First, I'd just like to thank everyone who shared their opinion, and provided some corrective criticism. Below is my response to each of you:
Aposphet - Thanks for your kind words and encouragement.
tuesdayschild - I agree that I could easily send a correspondence that just states that I am resigning from the church. But, I feel, and I could be wrong, that I would be missing an opportunity to share what I have learned. By sending my pastor a general letter without a detailed explanation I feel as though assumptions would be made; maybe he won't care at all. Yet, I feel a need to share, in a respectful manner, why I am looking to the ancient Church for guidance because it still exists (an idea that is not fully shared by my pastor from what I can tell from his teachings).
dcommini - I appreciate your input, like with everyone on here, it is nice to know that people care enough to assist me on my journey.
scamandrius - Your point is well taken and one that I considered greatly and to a point I am still considering. I tried my best to word the letter in a way that does not point the finger at my pastor like saying "you preach..." "you say..." When referencing Protestant teachings (that my pastor adheres to), I did my best to put it in terms of my experiences with those teachings, and how they lead me away from truths. I will definitely take another read over the letter to make sure that what I am saying is what I found to be true, but in a way that doesn't point the finger. I agree that no reason needs to be given, but if we stay silent about the situation, I feel, that I would be at fault to a degree for not sharing what I know by speaking the truth in love.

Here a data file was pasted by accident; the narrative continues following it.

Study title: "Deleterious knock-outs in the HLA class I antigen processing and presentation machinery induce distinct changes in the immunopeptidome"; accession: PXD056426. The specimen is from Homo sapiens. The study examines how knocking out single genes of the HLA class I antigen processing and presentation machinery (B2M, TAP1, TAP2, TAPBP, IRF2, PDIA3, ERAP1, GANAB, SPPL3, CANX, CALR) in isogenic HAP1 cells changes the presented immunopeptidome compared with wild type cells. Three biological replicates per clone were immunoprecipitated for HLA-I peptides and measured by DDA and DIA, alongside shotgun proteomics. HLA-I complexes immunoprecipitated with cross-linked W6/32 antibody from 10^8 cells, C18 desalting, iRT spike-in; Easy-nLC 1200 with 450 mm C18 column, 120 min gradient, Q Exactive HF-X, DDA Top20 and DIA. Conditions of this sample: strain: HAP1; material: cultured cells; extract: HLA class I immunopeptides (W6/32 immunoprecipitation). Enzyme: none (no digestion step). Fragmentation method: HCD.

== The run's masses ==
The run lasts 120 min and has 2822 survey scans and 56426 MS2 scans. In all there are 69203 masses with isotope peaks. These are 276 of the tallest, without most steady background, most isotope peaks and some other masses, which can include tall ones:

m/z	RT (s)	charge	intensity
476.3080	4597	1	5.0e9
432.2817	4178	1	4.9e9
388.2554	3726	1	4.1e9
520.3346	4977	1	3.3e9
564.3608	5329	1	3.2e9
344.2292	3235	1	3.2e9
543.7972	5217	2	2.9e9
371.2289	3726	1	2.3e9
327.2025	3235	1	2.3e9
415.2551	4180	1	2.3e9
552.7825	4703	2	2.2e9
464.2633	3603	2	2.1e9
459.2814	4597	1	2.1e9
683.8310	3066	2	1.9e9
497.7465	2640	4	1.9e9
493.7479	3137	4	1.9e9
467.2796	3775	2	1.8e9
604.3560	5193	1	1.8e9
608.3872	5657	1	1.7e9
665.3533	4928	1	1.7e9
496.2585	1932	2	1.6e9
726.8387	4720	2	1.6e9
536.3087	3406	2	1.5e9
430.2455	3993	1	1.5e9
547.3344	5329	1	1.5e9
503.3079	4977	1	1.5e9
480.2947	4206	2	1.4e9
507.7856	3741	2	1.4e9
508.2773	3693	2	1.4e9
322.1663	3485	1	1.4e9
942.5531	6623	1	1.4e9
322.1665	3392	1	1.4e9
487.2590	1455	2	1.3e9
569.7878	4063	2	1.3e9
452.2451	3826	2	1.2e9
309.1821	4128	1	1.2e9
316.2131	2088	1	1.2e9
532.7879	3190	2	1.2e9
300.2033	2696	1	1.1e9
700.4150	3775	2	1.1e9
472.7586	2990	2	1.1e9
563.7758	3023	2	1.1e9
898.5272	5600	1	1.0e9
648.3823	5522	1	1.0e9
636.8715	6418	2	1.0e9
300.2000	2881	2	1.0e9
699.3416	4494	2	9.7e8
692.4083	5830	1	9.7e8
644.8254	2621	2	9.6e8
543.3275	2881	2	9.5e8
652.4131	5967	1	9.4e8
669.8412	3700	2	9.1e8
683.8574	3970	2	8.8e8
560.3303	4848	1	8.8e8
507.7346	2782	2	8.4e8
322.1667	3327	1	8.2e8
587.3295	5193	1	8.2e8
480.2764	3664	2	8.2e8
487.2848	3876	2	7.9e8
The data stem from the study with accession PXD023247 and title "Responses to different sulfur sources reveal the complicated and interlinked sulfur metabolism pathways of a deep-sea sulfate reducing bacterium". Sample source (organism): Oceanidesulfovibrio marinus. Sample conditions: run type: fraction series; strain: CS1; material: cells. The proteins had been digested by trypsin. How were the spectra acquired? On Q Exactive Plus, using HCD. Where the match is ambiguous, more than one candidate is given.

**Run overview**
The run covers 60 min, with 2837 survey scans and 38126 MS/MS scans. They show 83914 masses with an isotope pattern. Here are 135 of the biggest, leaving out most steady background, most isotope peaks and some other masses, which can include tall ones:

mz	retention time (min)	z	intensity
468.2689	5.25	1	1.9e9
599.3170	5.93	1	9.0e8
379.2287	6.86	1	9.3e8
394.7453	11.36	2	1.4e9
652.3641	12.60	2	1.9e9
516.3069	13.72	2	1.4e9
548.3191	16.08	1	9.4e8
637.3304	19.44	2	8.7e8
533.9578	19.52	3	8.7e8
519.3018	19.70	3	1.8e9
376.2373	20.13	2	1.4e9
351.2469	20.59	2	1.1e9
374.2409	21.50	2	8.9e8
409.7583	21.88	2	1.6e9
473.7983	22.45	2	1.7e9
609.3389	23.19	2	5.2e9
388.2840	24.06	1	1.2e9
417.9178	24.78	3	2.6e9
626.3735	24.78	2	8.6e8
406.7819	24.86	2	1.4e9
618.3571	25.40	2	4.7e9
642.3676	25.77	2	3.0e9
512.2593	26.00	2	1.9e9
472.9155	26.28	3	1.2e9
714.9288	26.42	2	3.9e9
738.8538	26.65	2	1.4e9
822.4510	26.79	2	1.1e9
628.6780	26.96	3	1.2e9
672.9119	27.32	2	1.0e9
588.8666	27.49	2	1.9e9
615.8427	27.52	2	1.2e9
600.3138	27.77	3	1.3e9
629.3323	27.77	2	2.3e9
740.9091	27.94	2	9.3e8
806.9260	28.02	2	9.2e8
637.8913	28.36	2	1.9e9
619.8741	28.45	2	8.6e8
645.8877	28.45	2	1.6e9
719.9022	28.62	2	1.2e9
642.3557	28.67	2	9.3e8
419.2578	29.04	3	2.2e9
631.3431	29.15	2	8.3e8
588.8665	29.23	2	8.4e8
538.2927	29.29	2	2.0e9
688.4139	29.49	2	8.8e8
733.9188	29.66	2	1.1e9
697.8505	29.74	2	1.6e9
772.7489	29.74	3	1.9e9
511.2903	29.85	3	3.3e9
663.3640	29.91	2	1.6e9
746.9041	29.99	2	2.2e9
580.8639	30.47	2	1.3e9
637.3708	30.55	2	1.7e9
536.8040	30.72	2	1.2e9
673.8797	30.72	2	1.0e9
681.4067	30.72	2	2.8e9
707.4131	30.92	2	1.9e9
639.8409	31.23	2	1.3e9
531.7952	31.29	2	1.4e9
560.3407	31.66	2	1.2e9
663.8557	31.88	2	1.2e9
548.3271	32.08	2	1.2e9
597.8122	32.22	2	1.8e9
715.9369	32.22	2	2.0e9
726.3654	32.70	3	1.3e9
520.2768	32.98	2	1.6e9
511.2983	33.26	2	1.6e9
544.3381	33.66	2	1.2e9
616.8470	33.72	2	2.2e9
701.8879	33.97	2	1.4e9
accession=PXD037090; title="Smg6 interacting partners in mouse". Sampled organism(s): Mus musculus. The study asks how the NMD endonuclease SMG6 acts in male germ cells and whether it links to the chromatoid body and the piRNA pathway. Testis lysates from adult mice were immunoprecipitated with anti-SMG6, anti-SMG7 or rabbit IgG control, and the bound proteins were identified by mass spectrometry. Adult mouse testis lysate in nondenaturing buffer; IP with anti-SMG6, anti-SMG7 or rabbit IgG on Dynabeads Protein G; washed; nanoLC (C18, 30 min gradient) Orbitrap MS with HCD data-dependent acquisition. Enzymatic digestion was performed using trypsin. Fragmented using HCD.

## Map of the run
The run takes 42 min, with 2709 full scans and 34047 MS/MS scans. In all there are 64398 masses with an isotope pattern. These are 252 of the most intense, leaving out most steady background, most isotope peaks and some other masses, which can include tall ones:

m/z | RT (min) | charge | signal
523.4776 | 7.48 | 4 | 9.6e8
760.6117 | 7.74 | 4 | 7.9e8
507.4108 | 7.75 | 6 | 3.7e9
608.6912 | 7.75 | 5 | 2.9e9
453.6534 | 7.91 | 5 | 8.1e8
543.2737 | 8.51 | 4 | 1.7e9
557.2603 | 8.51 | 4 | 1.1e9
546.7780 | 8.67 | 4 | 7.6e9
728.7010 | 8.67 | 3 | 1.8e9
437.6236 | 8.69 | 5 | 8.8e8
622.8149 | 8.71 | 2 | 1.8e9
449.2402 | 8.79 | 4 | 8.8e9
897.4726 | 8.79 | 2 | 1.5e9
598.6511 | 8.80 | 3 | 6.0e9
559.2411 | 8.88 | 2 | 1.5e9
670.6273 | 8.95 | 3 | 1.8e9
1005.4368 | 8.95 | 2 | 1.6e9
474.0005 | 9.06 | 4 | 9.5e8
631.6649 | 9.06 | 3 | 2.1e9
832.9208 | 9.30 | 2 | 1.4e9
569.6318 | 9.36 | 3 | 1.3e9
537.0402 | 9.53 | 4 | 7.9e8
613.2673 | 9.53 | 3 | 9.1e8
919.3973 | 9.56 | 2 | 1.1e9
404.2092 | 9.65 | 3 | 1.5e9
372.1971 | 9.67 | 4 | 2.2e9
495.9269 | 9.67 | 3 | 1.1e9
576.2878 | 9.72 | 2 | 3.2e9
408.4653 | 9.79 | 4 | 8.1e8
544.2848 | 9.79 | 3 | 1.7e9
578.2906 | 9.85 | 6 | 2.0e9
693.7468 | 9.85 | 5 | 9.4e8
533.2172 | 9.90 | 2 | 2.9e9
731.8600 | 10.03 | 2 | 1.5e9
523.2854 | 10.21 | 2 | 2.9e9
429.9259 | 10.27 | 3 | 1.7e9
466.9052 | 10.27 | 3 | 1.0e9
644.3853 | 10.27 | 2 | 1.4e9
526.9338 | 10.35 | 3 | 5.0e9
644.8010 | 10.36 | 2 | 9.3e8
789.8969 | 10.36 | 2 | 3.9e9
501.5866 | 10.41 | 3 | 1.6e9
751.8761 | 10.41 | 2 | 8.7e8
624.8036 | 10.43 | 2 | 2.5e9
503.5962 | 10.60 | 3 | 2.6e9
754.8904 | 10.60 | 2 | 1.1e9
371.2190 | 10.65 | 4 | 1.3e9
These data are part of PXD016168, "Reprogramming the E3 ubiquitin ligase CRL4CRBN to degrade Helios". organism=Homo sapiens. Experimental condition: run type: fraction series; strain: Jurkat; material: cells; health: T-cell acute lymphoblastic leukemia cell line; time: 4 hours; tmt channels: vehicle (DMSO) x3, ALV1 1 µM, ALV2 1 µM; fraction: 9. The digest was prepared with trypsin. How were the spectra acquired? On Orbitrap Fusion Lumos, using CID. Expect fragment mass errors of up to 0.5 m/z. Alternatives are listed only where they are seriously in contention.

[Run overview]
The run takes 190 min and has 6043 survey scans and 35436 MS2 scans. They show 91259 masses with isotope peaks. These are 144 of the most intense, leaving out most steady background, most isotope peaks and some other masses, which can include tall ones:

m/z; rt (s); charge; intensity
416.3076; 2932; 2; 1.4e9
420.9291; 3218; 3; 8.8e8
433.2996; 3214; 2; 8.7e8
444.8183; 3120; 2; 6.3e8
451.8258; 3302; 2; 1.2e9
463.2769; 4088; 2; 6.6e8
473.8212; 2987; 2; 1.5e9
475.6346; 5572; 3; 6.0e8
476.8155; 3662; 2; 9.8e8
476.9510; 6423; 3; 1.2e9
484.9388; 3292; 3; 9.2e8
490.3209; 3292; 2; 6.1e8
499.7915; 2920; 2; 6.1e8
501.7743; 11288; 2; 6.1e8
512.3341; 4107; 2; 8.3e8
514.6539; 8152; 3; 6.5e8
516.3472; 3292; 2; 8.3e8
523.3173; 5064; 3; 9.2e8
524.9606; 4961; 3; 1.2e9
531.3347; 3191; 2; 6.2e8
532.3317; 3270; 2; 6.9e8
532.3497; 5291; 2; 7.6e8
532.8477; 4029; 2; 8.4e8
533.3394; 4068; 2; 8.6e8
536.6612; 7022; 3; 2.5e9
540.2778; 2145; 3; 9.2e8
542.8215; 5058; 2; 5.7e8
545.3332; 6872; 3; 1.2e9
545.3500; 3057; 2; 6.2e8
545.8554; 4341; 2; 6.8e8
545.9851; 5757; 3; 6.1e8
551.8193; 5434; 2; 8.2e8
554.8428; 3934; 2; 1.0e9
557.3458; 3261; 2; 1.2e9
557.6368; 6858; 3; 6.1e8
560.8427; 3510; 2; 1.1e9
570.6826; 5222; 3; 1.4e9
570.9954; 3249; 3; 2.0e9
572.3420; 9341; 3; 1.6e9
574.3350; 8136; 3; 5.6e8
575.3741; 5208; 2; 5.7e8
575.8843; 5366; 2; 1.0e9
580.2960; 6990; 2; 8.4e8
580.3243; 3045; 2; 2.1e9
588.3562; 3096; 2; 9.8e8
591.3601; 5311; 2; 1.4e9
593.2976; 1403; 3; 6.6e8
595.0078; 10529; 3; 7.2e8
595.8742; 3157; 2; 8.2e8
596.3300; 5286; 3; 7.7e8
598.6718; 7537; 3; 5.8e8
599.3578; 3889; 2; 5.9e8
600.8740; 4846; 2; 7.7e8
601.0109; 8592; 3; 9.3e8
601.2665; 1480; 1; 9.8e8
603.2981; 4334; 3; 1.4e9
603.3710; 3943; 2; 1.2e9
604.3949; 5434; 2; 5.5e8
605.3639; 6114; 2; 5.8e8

deusveritasest and Alveus Lacuna - bear with me friends, I am still a novice of Orthodoxy and will definitely research viewpoints that are Non-Chalcedonian and Nestorian. I did some preliminary research of the Nestorians and from what I gathered it appears that they have a different view of Christ than that of the universal Church and were labeled heretics and therefore there was a schism prior to 1054. Before, sending my letter I will clarify this point and maybe warn my pastor that I am viewing the Church from a Chalcedonian view but that there are others.
SolEX01 - I agree there are a cloud of witnesses that have already paved the way. However, it seems that my church is unaware, like I was, of the Orthodox faith because we have grown up in Western churches all our lives. I didn't know that the Orthodox Church existed until someone told me about it, and explained it to me. It wasn't a matter that I researched because I felt that I was under the right understanding as a Protestant. It was only after being presented with some thought-provoking evidence that I thought, "Well, maybe there is something to this crusty, old, faith called Orthodoxy..."
NicholasMyra - Your right about the title. I don't think I'm going to title the letter, but I am going to change it on my web site to read A "Christian" Fantasy Exposed
David Garner - Wow, thanks for taking the time to fully explain your opinion. I agree with you 110% I am hesitant to call my pastor because I am not very good in speaking. I am much more focused, clear, and concise when I write. Thanks for sharing your experience and your blog (which I plan on reading for some insight). I do not want my letter to come off as argumentative or that I'm judging the church I am leaving. Most certainly there are good things there and I will point those out in my letter. Hopefully, and maybe I did not do a good enough job of this, I'm trying to put explain my leaving in a way that focuses on my experience with the Protestant faith as a whole, and not specifically with my pastor's church. Your absolutely right, I do not want to polarize the situation to extremes; therefore, I will consider those topics in the letter to see how to re-write them or if they are even needed at all.
Saint Iaint - True, but I think that would be a little too harsh - see what I had to say to NicholasMyra